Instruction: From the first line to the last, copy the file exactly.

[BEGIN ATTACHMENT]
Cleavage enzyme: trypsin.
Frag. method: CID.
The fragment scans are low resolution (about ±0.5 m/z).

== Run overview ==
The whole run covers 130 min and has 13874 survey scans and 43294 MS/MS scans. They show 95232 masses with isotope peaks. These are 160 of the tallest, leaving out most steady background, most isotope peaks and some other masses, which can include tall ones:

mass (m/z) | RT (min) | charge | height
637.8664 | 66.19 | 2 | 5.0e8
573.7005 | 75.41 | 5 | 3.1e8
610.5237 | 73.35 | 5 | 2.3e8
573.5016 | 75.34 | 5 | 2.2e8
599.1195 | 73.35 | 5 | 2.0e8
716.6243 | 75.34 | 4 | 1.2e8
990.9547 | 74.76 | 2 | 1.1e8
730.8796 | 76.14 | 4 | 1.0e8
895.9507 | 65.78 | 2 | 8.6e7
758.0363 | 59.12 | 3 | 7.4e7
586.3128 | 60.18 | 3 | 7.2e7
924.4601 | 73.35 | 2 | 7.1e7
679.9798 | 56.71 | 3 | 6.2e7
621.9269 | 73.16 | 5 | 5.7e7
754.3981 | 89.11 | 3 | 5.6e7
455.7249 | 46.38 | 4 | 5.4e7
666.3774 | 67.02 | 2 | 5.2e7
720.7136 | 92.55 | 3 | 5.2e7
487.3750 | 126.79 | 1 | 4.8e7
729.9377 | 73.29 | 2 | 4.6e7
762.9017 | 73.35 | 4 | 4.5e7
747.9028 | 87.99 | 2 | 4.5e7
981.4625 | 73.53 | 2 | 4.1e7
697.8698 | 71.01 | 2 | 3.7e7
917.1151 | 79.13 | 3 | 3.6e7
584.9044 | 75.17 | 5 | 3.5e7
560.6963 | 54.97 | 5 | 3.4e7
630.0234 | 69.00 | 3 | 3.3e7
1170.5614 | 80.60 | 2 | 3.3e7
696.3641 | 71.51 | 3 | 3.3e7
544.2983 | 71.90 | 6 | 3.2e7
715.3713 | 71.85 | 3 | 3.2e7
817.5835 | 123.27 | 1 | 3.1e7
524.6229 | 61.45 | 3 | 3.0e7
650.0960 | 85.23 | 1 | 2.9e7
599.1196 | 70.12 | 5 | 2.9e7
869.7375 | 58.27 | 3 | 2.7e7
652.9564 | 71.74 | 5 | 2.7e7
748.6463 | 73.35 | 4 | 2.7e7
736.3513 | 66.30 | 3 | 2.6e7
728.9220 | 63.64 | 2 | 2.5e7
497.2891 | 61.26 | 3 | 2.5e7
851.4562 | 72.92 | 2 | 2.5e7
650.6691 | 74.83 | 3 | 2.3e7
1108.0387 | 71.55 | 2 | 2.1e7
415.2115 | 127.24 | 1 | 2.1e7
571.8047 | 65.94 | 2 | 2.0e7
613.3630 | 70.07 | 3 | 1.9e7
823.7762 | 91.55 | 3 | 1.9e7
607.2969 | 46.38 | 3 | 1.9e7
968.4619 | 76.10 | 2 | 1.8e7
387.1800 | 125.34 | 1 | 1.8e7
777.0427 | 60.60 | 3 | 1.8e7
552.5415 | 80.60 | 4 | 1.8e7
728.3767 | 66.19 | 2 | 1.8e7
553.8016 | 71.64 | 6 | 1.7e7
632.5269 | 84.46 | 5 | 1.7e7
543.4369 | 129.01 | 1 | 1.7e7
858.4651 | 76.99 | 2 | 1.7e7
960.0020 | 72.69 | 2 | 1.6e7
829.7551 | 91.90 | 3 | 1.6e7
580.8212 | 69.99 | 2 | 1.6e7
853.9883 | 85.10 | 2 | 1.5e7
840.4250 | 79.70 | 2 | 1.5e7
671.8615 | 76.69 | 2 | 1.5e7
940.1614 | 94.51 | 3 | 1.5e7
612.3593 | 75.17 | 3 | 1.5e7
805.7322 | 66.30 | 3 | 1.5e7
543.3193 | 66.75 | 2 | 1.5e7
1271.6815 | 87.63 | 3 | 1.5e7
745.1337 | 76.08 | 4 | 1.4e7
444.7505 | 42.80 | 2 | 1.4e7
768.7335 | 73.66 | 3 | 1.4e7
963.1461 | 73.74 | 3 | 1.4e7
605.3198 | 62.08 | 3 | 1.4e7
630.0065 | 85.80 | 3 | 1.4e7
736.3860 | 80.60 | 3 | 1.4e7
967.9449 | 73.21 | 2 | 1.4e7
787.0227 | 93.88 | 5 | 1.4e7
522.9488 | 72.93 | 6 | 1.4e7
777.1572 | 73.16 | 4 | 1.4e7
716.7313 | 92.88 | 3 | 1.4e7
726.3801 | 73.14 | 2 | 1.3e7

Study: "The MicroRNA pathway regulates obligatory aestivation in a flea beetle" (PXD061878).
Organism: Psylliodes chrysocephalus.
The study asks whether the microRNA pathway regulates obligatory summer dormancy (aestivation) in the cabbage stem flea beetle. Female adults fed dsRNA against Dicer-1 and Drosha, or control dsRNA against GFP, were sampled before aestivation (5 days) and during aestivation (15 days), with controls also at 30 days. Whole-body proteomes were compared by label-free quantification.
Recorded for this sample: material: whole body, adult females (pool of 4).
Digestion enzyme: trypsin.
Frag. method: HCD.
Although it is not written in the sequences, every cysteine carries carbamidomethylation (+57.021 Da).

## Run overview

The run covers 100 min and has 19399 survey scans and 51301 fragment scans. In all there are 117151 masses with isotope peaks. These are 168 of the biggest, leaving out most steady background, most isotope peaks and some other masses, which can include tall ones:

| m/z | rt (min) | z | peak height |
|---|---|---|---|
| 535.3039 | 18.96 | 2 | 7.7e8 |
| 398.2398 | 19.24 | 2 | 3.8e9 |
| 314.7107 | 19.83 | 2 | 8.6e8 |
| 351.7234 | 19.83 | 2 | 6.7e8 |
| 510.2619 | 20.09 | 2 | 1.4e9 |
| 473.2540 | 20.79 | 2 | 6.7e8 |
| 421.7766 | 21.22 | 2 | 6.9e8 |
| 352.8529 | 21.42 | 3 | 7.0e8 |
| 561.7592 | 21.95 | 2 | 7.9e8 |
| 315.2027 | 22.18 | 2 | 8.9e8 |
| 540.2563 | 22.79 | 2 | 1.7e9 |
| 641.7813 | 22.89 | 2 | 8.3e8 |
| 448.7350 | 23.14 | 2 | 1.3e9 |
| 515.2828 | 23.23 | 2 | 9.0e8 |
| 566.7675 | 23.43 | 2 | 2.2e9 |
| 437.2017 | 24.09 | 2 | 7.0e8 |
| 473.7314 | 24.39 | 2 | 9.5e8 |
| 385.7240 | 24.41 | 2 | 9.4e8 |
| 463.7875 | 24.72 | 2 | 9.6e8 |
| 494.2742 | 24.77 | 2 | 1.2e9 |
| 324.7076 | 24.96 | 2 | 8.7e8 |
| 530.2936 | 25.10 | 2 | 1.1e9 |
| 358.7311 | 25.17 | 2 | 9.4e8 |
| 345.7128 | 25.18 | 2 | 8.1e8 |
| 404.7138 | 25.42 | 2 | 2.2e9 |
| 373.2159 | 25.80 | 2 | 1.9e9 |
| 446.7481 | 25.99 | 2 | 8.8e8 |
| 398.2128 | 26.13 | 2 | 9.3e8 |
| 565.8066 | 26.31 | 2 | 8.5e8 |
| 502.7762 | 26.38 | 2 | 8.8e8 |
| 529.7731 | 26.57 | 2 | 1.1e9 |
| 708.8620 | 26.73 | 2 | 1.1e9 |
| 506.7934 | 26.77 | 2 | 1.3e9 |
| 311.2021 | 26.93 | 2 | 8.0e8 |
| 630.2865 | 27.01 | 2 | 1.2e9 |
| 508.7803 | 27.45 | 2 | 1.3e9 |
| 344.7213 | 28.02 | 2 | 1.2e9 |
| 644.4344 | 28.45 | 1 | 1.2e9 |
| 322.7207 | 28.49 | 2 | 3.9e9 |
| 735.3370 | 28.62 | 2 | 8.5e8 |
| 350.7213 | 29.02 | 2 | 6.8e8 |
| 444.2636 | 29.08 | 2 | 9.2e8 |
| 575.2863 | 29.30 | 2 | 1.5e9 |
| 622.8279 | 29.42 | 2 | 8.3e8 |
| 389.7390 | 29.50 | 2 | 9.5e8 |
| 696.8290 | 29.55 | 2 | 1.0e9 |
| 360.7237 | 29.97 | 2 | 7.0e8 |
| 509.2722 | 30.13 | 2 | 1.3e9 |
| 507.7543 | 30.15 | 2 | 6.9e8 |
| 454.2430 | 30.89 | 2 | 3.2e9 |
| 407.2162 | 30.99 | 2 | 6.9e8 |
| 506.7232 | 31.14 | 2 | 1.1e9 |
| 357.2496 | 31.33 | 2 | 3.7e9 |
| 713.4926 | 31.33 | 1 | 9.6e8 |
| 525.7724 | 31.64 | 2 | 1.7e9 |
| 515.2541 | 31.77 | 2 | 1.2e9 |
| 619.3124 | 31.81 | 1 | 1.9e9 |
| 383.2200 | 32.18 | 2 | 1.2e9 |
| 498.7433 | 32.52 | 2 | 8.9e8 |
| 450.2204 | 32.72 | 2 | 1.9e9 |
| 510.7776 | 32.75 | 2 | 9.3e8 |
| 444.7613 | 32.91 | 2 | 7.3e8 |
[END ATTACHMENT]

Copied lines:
Cleavage enzyme: trypsin.
Frag. method: CID.
The fragment scans are low resolution (about ±0.5 m/z).

== Run overview ==
The whole run covers 130 min and has 13874 survey scans and 43294 MS/MS scans. They show 95232 masses with isotope peaks. These are 160 of the tallest, leaving out most steady background, most isotope peaks and some other masses, which can include tall ones:

mass (m/z) | RT (min) | charge | height
637.8664 | 66.19 | 2 | 5.0e8
573.7005 | 75.41 | 5 | 3.1e8
610.5237 | 73.35 | 5 | 2.3e8
573.5016 | 75.34 | 5 | 2.2e8
599.1195 | 73.35 | 5 | 2.0e8
716.6243 | 75.34 | 4 | 1.2e8
990.9547 | 74.76 | 2 | 1.1e8
730.8796 | 76.14 | 4 | 1.0e8
895.9507 | 65.78 | 2 | 8.6e7
758.0363 | 59.12 | 3 | 7.4e7
586.3128 | 60.18 | 3 | 7.2e7
924.4601 | 73.35 | 2 | 7.1e7
679.9798 | 56.71 | 3 | 6.2e7
621.9269 | 73.16 | 5 | 5.7e7
754.3981 | 89.11 | 3 | 5.6e7
455.7249 | 46.38 | 4 | 5.4e7
666.3774 | 67.02 | 2 | 5.2e7
720.7136 | 92.55 | 3 | 5.2e7
487.3750 | 126.79 | 1 | 4.8e7
729.9377 | 73.29 | 2 | 4.6e7
762.9017 | 73.35 | 4 | 4.5e7
747.9028 | 87.99 | 2 | 4.5e7
981.4625 | 73.53 | 2 | 4.1e7
697.8698 | 71.01 | 2 | 3.7e7
917.1151 | 79.13 | 3 | 3.6e7
584.9044 | 75.17 | 5 | 3.5e7
560.6963 | 54.97 | 5 | 3.4e7
630.0234 | 69.00 | 3 | 3.3e7
1170.5614 | 80.60 | 2 | 3.3e7
696.3641 | 71.51 | 3 | 3.3e7
544.2983 | 71.90 | 6 | 3.2e7
715.3713 | 71.85 | 3 | 3.2e7
817.5835 | 123.27 | 1 | 3.1e7
524.6229 | 61.45 | 3 | 3.0e7
650.0960 | 85.23 | 1 | 2.9e7
599.1196 | 70.12 | 5 | 2.9e7
869.7375 | 58.27 | 3 | 2.7e7
652.9564 | 71.74 | 5 | 2.7e7
748.6463 | 73.35 | 4 | 2.7e7
736.3513 | 66.30 | 3 | 2.6e7
728.9220 | 63.64 | 2 | 2.5e7
497.2891 | 61.26 | 3 | 2.5e7
851.4562 | 72.92 | 2 | 2.5e7
650.6691 | 74.83 | 3 | 2.3e7
1108.0387 | 71.55 | 2 | 2.1e7
415.2115 | 127.24 | 1 | 2.1e7
571.8047 | 65.94 | 2 | 2.0e7
613.3630 | 70.07 | 3 | 1.9e7
823.7762 | 91.55 | 3 | 1.9e7
607.2969 | 46.38 | 3 | 1.9e7
968.4619 | 76.10 | 2 | 1.8e7
387.1800 | 125.34 | 1 | 1.8e7
777.0427 | 60.60 | 3 | 1.8e7
552.5415 | 80.60 | 4 | 1.8e7
728.3767 | 66.19 | 2 | 1.8e7
553.8016 | 71.64 | 6 | 1.7e7
632.5269 | 84.46 | 5 | 1.7e7
543.4369 | 129.01 | 1 | 1.7e7
858.4651 | 76.99 | 2 | 1.7e7
960.0020 | 72.69 | 2 | 1.6e7
829.7551 | 91.90 | 3 | 1.6e7
580.8212 | 69.99 | 2 | 1.6e7
853.9883 | 85.10 | 2 | 1.5e7
840.4250 | 79.70 | 2 | 1.5e7
671.8615 | 76.69 | 2 | 1.5e7
940.1614 | 94.51 | 3 | 1.5e7
612.3593 | 75.17 | 3 | 1.5e7
805.7322 | 66.30 | 3 | 1.5e7
543.3193 | 66.75 | 2 | 1.5e7
1271.6815 | 87.63 | 3 | 1.5e7
745.1337 | 76.08 | 4 | 1.4e7
444.7505 | 42.80 | 2 | 1.4e7
768.7335 | 73.66 | 3 | 1.4e7
963.1461 | 73.74 | 3 | 1.4e7
605.3198 | 62.08 | 3 | 1.4e7
630.0065 | 85.80 | 3 | 1.4e7
736.3860 | 80.60 | 3 | 1.4e7
967.9449 | 73.21 | 2 | 1.4e7
787.0227 | 93.88 | 5 | 1.4e7
522.9488 | 72.93 | 6 | 1.4e7
777.1572 | 73.16 | 4 | 1.4e7
716.7313 | 92.88 | 3 | 1.4e7
726.3801 | 73.14 | 2 | 1.3e7

Study: "The MicroRNA pathway regulates obligatory aestivation in a flea beetle" (PXD061878).
Organism: Psylliodes chrysocephalus.
The study asks whether the microRNA pathway regulates obligatory summer dormancy (aestivation) in the cabbage stem flea beetle. Female adults fed dsRNA against Dicer-1 and Drosha, or control dsRNA against GFP, were sampled before aestivation (5 days) and during aestivation (15 days), with controls also at 30 days. Whole-body proteomes were compared by label-free quantification.
Recorded for this sample: material: whole body, adult females (pool of 4).
Digestion enzyme: trypsin.
Frag. method: HCD.
Although it is not written in the sequences, every cysteine carries carbamidomethylation (+57.021 Da).

## Run overview

The run covers 100 min and has 19399 survey scans and 51301 fragment scans. In all there are 117151 masses with isotope peaks. These are 168 of the biggest, leaving out most steady background, most isotope peaks and some other masses, which can include tall ones:

| m/z | rt (min) | z | peak height |
|---|---|---|---|
| 535.3039 | 18.96 | 2 | 7.7e8 |
| 398.2398 | 19.24 | 2 | 3.8e9 |
| 314.7107 | 19.83 | 2 | 8.6e8 |
| 351.7234 | 19.83 | 2 | 6.7e8 |
| 510.2619 | 20.09 | 2 | 1.4e9 |
| 473.2540 | 20.79 | 2 | 6.7e8 |
| 421.7766 | 21.22 | 2 | 6.9e8 |
| 352.8529 | 21.42 | 3 | 7.0e8 |
| 561.7592 | 21.95 | 2 | 7.9e8 |
| 315.2027 | 22.18 | 2 | 8.9e8 |
| 540.2563 | 22.79 | 2 | 1.7e9 |
| 641.7813 | 22.89 | 2 | 8.3e8 |
| 448.7350 | 23.14 | 2 | 1.3e9 |
| 515.2828 | 23.23 | 2 | 9.0e8 |
| 566.7675 | 23.43 | 2 | 2.2e9 |
| 437.2017 | 24.09 | 2 | 7.0e8 |
| 473.7314 | 24.39 | 2 | 9.5e8 |
| 385.7240 | 24.41 | 2 | 9.4e8 |
| 463.7875 | 24.72 | 2 | 9.6e8 |
| 494.2742 | 24.77 | 2 | 1.2e9 |
| 324.7076 | 24.96 | 2 | 8.7e8 |
| 530.2936 | 25.10 | 2 | 1.1e9 |
| 358.7311 | 25.17 | 2 | 9.4e8 |
| 345.7128 | 25.18 | 2 | 8.1e8 |
| 404.7138 | 25.42 | 2 | 2.2e9 |
| 373.2159 | 25.80 | 2 | 1.9e9 |
| 446.7481 | 25.99 | 2 | 8.8e8 |
| 398.2128 | 26.13 | 2 | 9.3e8 |
| 565.8066 | 26.31 | 2 | 8.5e8 |
| 502.7762 | 26.38 | 2 | 8.8e8 |
| 529.7731 | 26.57 | 2 | 1.1e9 |
| 708.8620 | 26.73 | 2 | 1.1e9 |
| 506.7934 | 26.77 | 2 | 1.3e9 |
| 311.2021 | 26.93 | 2 | 8.0e8 |
| 630.2865 | 27.01 | 2 | 1.2e9 |
| 508.7803 | 27.45 | 2 | 1.3e9 |
| 344.7213 | 28.02 | 2 | 1.2e9 |
| 644.4344 | 28.45 | 1 | 1.2e9 |
| 322.7207 | 28.49 | 2 | 3.9e9 |
| 735.3370 | 28.62 | 2 | 8.5e8 |
| 350.7213 | 29.02 | 2 | 6.8e8 |
| 444.2636 | 29.08 | 2 | 9.2e8 |
| 575.2863 | 29.30 | 2 | 1.5e9 |
| 622.8279 | 29.42 | 2 | 8.3e8 |
| 389.7390 | 29.50 | 2 | 9.5e8 |
| 696.8290 | 29.55 | 2 | 1.0e9 |
| 360.7237 | 29.97 | 2 | 7.0e8 |
| 509.2722 | 30.13 | 2 | 1.3e9 |
| 507.7543 | 30.15 | 2 | 6.9e8 |
| 454.2430 | 30.89 | 2 | 3.2e9 |
| 407.2162 | 30.99 | 2 | 6.9e8 |
| 506.7232 | 31.14 | 2 | 1.1e9 |
| 357.2496 | 31.33 | 2 | 3.7e9 |
| 713.4926 | 31.33 | 1 | 9.6e8 |
| 525.7724 | 31.64 | 2 | 1.7e9 |
| 515.2541 | 31.77 | 2 | 1.2e9 |
| 619.3124 | 31.81 | 1 | 1.9e9 |
| 383.2200 | 32.18 | 2 | 1.2e9 |
| 498.7433 | 32.52 | 2 | 8.9e8 |
| 450.2204 | 32.72 | 2 | 1.9e9 |
| 510.7776 | 32.75 | 2 | 9.3e8 |
| 444.7613 | 32.91 | 2 | 7.3e8 |